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European Regulatory Body Seeks Stakeholder Input on Future PGx Guidance


Originally published Jan. 30.

The European Medicines Agency is seeking stakeholder input on how best to use pharmacogenomics data to advance personalized medicines.

The EMA's Committee for Medicinal Products for Human Use last week released a consultation document stating the need for guidelines that outline best practices for using pharmacogenomics strategies in early drug development, in the post-market setting, and to inform medical product labeling.

With input from stakeholders, CHMP is planning to issue a draft guidance "for both industry and regulatory authorities regarding the application of pharmacogenomic methodologies in the pharmacovigilance evaluation of medicinal products." The advice in this document should also "support the development of methodologies for monitoring of the effectiveness of genetic biomarker use in the clinical setting," CHMP said.

The guidance document will be developed by the Pharmacogenomics Working Party and Pharmavigilance Working Party. Stakeholders have until March 15 to submit comments to CHMP regarding the development of the guidance document.

CHMP anticipates issuing a draft guidance in nine to 12 months. At that point, stakeholders will have three months to provide comments on the draft document before final guidelines are issued.

As CHMP develops this guidance, the committee is specifically seeking input from stakeholders on how PGx strategies can be used to craft a risk-management plan for a subpopulation of patients suspected to experience limited benefits or adverse reactions to a drug; when patients with certain genomic markers may need to be monitored in the post-marketing setting to ensure they are receiving the appropriate dose of a drug or the right co-medications; as well as how and when to collect biological samples during clinical trials to facilitate retrospective molecular analysis.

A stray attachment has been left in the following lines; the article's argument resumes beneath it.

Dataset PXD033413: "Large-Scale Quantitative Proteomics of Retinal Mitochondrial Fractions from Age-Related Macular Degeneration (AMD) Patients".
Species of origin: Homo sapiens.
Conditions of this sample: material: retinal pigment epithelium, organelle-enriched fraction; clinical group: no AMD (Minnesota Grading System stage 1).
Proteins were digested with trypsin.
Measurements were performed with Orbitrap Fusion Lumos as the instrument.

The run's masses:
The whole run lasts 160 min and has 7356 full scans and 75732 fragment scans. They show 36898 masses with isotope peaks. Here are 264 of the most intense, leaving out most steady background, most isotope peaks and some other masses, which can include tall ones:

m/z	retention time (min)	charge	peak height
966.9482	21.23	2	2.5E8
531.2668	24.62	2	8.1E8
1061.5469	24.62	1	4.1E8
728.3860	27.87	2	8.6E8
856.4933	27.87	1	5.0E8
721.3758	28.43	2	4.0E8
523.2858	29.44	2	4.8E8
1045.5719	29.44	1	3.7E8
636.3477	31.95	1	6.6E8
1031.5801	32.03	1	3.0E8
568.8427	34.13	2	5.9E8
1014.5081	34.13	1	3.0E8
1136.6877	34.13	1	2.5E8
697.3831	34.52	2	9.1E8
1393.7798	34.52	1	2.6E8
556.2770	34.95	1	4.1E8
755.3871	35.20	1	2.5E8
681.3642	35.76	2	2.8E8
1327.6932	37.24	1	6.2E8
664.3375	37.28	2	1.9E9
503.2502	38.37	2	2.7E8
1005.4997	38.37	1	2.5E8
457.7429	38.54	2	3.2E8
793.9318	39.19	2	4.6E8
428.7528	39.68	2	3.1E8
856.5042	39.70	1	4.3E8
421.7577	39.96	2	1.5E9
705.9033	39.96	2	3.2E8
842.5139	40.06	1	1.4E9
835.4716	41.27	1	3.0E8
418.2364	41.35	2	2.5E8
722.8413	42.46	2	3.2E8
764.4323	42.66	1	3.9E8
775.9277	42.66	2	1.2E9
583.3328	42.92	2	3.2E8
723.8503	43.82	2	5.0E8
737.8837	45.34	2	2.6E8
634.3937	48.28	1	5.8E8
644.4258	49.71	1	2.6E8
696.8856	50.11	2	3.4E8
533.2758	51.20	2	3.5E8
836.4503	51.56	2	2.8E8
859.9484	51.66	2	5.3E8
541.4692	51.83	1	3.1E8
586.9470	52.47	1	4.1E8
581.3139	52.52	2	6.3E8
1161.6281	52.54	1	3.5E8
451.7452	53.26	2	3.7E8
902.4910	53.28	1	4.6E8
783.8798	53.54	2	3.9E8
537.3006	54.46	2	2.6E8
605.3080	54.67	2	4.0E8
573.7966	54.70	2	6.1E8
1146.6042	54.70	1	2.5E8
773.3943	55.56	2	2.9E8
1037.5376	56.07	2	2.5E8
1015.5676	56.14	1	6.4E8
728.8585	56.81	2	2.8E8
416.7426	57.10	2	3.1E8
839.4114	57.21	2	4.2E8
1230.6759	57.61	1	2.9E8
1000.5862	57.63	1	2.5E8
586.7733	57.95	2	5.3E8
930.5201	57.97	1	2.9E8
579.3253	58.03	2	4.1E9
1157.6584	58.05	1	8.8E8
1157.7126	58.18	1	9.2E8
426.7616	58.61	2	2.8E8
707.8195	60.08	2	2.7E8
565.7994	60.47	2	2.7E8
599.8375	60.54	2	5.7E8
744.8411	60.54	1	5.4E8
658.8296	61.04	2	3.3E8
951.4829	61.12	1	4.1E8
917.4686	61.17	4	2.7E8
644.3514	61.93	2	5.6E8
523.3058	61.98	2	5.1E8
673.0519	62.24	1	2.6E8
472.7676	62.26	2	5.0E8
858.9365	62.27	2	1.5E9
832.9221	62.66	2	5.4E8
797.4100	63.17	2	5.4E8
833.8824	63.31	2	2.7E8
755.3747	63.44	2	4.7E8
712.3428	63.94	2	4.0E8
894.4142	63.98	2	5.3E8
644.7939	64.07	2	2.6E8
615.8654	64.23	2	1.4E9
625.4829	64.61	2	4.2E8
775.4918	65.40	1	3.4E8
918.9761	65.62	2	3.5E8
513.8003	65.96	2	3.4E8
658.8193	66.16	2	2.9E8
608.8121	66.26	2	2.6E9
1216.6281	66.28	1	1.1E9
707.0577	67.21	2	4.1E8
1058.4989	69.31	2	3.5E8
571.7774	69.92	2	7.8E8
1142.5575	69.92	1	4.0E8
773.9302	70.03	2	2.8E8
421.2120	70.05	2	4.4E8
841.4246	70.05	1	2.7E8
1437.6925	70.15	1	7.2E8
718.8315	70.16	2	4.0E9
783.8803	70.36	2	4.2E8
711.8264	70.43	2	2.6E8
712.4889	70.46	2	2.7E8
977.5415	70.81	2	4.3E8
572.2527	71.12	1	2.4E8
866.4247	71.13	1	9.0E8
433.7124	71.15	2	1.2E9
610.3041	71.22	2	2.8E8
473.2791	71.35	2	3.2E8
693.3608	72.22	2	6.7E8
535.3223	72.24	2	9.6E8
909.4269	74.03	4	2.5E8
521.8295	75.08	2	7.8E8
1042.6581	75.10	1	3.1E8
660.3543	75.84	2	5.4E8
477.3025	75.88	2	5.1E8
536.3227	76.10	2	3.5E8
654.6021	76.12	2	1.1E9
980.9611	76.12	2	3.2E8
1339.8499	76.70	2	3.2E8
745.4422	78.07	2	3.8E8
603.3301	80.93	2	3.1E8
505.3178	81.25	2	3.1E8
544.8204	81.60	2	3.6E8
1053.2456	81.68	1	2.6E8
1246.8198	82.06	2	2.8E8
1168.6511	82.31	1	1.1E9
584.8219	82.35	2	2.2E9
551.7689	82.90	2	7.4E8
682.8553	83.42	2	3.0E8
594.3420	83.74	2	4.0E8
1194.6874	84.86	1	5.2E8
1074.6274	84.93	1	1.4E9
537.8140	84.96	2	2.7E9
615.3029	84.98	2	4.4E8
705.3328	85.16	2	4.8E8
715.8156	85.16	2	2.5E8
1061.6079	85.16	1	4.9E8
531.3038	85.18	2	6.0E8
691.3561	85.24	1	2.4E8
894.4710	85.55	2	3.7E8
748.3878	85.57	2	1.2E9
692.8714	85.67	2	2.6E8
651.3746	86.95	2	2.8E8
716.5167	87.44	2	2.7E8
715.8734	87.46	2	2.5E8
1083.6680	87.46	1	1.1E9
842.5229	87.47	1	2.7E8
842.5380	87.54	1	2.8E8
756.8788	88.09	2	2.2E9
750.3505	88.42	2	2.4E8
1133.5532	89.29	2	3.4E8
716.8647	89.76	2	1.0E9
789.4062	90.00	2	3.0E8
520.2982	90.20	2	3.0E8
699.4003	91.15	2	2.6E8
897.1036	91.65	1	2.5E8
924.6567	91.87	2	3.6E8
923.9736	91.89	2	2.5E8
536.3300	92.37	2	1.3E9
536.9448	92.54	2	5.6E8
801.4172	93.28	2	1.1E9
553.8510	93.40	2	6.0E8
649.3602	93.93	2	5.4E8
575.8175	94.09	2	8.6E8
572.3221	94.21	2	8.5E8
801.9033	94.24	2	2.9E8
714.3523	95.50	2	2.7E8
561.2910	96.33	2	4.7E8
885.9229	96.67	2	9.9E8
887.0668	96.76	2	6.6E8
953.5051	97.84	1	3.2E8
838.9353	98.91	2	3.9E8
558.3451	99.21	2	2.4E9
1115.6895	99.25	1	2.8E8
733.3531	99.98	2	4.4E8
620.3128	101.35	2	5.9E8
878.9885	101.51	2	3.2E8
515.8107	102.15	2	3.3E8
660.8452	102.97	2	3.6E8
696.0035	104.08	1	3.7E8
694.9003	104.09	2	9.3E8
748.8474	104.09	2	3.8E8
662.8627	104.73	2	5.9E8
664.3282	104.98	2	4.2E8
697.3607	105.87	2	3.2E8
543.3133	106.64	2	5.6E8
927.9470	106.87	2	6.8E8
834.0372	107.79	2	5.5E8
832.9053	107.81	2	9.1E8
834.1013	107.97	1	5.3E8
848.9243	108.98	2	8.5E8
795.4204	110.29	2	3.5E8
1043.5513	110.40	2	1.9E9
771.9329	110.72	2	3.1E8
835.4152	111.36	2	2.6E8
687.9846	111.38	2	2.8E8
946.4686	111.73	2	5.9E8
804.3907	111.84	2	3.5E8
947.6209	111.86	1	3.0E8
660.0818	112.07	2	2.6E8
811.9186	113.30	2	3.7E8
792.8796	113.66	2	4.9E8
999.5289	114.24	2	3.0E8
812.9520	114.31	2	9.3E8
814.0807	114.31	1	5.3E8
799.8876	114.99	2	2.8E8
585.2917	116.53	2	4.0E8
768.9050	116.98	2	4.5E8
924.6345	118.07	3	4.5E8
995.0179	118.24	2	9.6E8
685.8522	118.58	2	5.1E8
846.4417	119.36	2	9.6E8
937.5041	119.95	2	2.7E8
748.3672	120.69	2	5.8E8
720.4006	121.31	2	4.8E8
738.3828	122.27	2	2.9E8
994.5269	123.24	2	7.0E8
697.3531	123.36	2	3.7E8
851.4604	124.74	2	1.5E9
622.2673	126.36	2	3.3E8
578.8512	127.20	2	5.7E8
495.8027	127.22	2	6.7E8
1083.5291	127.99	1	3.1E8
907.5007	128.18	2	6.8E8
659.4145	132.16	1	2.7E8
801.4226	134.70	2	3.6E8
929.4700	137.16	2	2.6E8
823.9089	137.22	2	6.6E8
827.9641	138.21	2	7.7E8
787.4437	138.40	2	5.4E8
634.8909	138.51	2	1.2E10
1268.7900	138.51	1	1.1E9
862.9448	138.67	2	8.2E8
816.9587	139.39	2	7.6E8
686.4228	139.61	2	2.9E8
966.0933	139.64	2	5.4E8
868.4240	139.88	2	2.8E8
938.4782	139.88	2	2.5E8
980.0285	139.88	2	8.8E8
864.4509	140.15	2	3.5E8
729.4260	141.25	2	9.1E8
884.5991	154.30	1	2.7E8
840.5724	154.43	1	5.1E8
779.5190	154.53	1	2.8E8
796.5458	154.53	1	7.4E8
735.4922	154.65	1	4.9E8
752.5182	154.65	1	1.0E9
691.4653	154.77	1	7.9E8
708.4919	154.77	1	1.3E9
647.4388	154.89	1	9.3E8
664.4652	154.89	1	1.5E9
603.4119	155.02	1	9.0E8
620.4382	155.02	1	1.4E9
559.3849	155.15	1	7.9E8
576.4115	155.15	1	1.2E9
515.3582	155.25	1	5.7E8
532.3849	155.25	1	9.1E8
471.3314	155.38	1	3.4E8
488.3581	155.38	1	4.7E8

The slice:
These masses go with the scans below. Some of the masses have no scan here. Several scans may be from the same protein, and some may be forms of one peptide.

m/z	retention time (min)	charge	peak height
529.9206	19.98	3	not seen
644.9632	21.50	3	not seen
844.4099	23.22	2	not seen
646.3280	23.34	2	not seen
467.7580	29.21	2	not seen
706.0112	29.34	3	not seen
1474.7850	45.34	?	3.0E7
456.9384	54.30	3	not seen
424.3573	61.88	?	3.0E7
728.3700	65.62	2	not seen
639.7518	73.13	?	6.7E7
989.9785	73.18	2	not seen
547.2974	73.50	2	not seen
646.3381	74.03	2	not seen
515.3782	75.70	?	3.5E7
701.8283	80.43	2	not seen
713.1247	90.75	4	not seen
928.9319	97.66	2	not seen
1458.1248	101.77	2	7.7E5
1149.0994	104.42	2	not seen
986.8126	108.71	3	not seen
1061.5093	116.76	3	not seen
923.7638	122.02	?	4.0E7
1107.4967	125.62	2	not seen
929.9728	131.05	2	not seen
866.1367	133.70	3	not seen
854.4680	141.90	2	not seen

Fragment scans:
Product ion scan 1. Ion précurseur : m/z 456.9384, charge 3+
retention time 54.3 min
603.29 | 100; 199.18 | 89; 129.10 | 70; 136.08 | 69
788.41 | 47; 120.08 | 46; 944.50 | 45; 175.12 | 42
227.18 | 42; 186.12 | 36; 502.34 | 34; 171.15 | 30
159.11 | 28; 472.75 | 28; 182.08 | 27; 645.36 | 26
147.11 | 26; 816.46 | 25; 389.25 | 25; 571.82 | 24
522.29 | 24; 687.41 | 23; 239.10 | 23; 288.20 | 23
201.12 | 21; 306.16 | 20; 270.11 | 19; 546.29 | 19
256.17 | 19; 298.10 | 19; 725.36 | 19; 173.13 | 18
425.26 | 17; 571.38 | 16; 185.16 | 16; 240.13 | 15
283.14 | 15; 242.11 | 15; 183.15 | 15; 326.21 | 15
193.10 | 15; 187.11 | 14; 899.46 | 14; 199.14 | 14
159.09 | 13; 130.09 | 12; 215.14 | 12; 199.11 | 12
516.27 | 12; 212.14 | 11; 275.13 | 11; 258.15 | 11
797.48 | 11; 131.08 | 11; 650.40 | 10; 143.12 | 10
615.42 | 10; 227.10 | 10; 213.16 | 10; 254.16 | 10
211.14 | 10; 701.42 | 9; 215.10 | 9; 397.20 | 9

Stakeholders are also to comment on methodologies for conducting PGx studies regarding lack of efficacy or safety in the post-marketing setting; on the level of evidence needed to confirm a PGx signal with regulatory authorities; and on risk minimization measures depending on the clinical impact of a PGx interaction.

Additionally, CHMP is also seeking input on several labeling issues raised by greater incorporation of PGx data into drug development. For example, what pharmacogenomic information should be included in the product information and how does PGx information in labeling impact the use of the medical product?

CHMP is hoping that by providing greater clarity on the application of pharmacogenomics measures, such a guidance will spur "the uptake of personalized medicines in clinical use."

"In spite of advances in the understanding of inter-individual differences and their genetic basis, the occurrence of rare but serious adverse drug reactions or lack of efficacy/effectiveness are often identified at a late stage of drug development or long after drug approval," CHMP states in the consultation document.

"Knowledge and awareness of the presence or absence of a genetic variant may in many cases permit estimation of the likelihood of occurrence of ADRs or of effectiveness with the use of genetic information or tests. Currently, there is limited information on the utilization of a genomic biomarker during follow up (post marketing) or on the effect of labeling with genomic information," CHMP adds.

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